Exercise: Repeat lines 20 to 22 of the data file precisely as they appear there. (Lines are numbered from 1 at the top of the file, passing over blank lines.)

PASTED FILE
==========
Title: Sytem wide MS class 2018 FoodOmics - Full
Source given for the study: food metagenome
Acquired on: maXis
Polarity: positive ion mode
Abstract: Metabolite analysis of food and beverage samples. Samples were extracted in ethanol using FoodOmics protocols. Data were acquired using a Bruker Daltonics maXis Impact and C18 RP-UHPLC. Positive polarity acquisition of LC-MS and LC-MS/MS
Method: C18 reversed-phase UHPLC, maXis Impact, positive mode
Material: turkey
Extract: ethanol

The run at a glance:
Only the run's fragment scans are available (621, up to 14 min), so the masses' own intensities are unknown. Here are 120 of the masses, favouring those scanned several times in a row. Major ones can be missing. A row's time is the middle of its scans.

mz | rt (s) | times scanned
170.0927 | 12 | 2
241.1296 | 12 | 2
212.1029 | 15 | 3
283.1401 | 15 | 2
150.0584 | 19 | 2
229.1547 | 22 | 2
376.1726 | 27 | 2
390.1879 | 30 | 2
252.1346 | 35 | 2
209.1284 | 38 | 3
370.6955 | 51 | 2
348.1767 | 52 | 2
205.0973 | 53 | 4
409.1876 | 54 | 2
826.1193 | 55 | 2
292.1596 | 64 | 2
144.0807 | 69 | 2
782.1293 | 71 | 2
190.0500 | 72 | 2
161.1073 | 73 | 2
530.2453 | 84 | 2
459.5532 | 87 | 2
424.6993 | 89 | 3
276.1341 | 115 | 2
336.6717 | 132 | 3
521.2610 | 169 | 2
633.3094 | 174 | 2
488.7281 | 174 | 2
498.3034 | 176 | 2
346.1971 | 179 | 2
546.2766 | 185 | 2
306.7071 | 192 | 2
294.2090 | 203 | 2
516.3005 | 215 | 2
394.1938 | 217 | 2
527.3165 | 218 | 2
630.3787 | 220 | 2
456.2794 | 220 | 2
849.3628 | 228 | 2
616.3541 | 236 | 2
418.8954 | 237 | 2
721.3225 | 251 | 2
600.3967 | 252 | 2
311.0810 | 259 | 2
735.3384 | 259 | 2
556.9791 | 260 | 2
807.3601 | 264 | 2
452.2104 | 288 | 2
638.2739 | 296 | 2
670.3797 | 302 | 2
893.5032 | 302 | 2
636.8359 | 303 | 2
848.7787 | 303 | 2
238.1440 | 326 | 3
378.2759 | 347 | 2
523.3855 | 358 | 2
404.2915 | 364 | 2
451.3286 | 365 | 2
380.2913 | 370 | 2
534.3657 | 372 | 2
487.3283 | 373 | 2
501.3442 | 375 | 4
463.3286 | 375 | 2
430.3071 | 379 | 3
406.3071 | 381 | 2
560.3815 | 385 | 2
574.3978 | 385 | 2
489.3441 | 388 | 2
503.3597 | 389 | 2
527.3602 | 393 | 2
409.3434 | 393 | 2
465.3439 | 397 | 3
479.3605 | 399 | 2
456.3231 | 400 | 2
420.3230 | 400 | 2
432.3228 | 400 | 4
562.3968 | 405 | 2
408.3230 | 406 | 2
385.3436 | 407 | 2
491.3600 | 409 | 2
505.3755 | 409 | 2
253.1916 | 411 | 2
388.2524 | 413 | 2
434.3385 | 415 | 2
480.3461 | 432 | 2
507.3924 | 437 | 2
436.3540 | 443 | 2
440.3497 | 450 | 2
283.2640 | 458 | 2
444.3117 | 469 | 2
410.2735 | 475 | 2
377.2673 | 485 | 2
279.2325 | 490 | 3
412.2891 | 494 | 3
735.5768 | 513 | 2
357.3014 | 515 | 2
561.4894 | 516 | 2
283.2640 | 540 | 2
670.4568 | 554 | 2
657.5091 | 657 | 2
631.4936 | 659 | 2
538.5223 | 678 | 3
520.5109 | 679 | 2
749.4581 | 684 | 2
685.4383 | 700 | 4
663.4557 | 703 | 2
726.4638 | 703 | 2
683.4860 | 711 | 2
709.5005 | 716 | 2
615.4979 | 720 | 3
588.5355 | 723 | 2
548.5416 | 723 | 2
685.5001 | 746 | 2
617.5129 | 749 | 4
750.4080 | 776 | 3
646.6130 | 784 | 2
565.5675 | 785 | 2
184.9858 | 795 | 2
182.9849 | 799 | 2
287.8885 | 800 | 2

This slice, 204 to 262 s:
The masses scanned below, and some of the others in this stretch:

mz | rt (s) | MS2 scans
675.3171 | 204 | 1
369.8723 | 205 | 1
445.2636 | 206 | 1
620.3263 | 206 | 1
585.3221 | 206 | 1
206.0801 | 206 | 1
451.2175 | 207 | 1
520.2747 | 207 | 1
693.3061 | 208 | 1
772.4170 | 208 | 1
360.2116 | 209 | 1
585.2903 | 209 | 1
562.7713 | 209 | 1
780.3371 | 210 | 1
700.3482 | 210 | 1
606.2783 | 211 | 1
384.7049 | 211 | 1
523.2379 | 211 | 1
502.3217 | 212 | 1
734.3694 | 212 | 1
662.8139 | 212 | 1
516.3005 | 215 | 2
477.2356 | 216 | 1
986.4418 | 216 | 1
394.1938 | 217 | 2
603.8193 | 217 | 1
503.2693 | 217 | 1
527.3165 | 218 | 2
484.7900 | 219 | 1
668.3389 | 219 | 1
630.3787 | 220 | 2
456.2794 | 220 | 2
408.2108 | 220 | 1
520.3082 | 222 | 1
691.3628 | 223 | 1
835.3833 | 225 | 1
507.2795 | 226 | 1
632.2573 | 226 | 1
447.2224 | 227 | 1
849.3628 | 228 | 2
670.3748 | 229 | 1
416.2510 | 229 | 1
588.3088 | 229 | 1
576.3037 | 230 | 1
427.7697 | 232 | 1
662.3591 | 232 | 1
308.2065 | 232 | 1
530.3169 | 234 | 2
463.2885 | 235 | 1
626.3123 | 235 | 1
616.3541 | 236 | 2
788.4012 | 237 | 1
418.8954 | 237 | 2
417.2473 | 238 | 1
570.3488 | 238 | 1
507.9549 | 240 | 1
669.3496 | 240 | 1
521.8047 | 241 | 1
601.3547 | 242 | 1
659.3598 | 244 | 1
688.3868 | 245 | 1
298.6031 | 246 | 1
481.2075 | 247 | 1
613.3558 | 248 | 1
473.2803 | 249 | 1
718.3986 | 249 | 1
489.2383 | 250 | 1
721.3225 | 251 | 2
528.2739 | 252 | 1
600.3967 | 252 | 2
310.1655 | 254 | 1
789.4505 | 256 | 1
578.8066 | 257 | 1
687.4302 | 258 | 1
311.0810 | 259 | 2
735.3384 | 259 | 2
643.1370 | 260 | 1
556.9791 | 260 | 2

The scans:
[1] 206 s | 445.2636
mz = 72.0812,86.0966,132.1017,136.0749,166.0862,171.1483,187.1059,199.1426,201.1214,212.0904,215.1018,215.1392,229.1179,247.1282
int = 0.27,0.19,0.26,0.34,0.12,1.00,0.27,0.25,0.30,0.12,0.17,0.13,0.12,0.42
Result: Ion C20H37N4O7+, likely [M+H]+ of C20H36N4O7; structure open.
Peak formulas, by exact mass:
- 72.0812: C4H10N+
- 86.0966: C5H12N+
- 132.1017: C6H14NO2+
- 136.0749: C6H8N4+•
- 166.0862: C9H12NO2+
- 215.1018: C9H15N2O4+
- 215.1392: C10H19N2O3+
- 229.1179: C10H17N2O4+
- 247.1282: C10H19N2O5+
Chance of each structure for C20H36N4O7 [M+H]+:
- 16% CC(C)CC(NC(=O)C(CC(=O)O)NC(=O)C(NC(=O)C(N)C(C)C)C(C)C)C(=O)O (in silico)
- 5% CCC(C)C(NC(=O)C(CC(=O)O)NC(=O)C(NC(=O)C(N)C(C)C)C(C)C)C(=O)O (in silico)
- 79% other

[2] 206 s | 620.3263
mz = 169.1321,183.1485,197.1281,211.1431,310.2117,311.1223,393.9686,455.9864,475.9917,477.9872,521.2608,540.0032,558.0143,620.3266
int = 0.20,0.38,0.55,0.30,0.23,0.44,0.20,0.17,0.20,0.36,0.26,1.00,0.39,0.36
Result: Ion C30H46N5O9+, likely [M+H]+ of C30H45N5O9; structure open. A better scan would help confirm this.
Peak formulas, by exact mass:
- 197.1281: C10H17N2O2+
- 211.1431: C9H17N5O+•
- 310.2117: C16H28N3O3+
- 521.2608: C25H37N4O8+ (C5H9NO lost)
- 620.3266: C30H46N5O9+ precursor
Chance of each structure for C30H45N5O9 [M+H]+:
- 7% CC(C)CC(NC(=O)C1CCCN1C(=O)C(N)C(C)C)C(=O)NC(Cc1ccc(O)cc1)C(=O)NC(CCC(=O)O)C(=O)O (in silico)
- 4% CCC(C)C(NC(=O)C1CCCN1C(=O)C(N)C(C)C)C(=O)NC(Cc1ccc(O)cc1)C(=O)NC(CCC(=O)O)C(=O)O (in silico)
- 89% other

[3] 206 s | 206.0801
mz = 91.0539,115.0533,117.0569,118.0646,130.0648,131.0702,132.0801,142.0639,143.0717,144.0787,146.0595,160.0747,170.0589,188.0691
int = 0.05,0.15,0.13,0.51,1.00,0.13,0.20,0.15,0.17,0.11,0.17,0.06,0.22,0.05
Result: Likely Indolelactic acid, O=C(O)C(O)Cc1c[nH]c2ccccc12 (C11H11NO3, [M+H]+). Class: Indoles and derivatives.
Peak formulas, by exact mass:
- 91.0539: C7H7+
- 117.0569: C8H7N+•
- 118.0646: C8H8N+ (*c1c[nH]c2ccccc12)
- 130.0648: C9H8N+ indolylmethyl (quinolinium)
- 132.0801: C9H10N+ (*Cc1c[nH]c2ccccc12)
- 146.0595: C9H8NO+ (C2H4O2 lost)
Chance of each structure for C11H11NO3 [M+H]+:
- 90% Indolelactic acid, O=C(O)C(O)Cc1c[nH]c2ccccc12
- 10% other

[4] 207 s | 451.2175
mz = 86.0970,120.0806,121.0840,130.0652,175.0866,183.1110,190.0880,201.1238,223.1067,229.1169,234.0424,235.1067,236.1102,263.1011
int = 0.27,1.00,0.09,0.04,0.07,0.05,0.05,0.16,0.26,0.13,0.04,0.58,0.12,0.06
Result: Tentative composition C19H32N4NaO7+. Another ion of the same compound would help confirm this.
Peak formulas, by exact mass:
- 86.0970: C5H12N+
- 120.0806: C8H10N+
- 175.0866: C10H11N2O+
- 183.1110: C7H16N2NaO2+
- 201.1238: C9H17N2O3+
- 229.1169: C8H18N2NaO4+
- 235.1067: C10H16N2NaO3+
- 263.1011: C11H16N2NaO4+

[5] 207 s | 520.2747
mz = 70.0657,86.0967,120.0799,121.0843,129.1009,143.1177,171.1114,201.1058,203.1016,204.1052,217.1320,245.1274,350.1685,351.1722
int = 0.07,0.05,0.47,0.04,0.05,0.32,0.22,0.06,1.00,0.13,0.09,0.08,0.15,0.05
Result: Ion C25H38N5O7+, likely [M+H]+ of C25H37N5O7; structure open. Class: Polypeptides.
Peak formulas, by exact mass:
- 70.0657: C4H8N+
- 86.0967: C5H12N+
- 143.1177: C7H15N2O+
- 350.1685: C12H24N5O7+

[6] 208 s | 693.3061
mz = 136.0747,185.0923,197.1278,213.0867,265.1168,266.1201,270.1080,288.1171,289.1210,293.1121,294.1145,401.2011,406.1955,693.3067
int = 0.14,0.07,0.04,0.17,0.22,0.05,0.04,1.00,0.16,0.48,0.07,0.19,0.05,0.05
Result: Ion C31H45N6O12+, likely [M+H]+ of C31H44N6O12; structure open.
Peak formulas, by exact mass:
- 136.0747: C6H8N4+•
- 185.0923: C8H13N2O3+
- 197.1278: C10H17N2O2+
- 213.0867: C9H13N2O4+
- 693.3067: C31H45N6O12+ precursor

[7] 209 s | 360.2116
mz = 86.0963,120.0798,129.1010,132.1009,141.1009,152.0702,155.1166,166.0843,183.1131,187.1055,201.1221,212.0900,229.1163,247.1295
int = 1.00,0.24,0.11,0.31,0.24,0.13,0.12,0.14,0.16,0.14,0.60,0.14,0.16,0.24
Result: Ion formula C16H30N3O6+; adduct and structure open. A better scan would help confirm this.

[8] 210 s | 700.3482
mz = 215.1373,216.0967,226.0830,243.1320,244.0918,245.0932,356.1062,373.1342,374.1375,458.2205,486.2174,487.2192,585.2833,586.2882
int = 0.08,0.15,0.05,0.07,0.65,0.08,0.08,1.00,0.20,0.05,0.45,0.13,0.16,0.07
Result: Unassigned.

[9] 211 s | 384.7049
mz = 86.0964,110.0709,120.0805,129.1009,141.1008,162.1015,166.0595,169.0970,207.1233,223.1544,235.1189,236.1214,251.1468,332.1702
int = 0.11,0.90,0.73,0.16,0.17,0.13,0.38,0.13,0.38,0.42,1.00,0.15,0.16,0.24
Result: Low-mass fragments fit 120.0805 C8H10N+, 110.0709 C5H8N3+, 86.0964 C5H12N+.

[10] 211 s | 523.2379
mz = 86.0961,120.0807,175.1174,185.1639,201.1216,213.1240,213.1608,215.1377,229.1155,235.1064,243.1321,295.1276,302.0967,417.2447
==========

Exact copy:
252.1346 | 35 | 2
209.1284 | 38 | 3
370.6955 | 51 | 2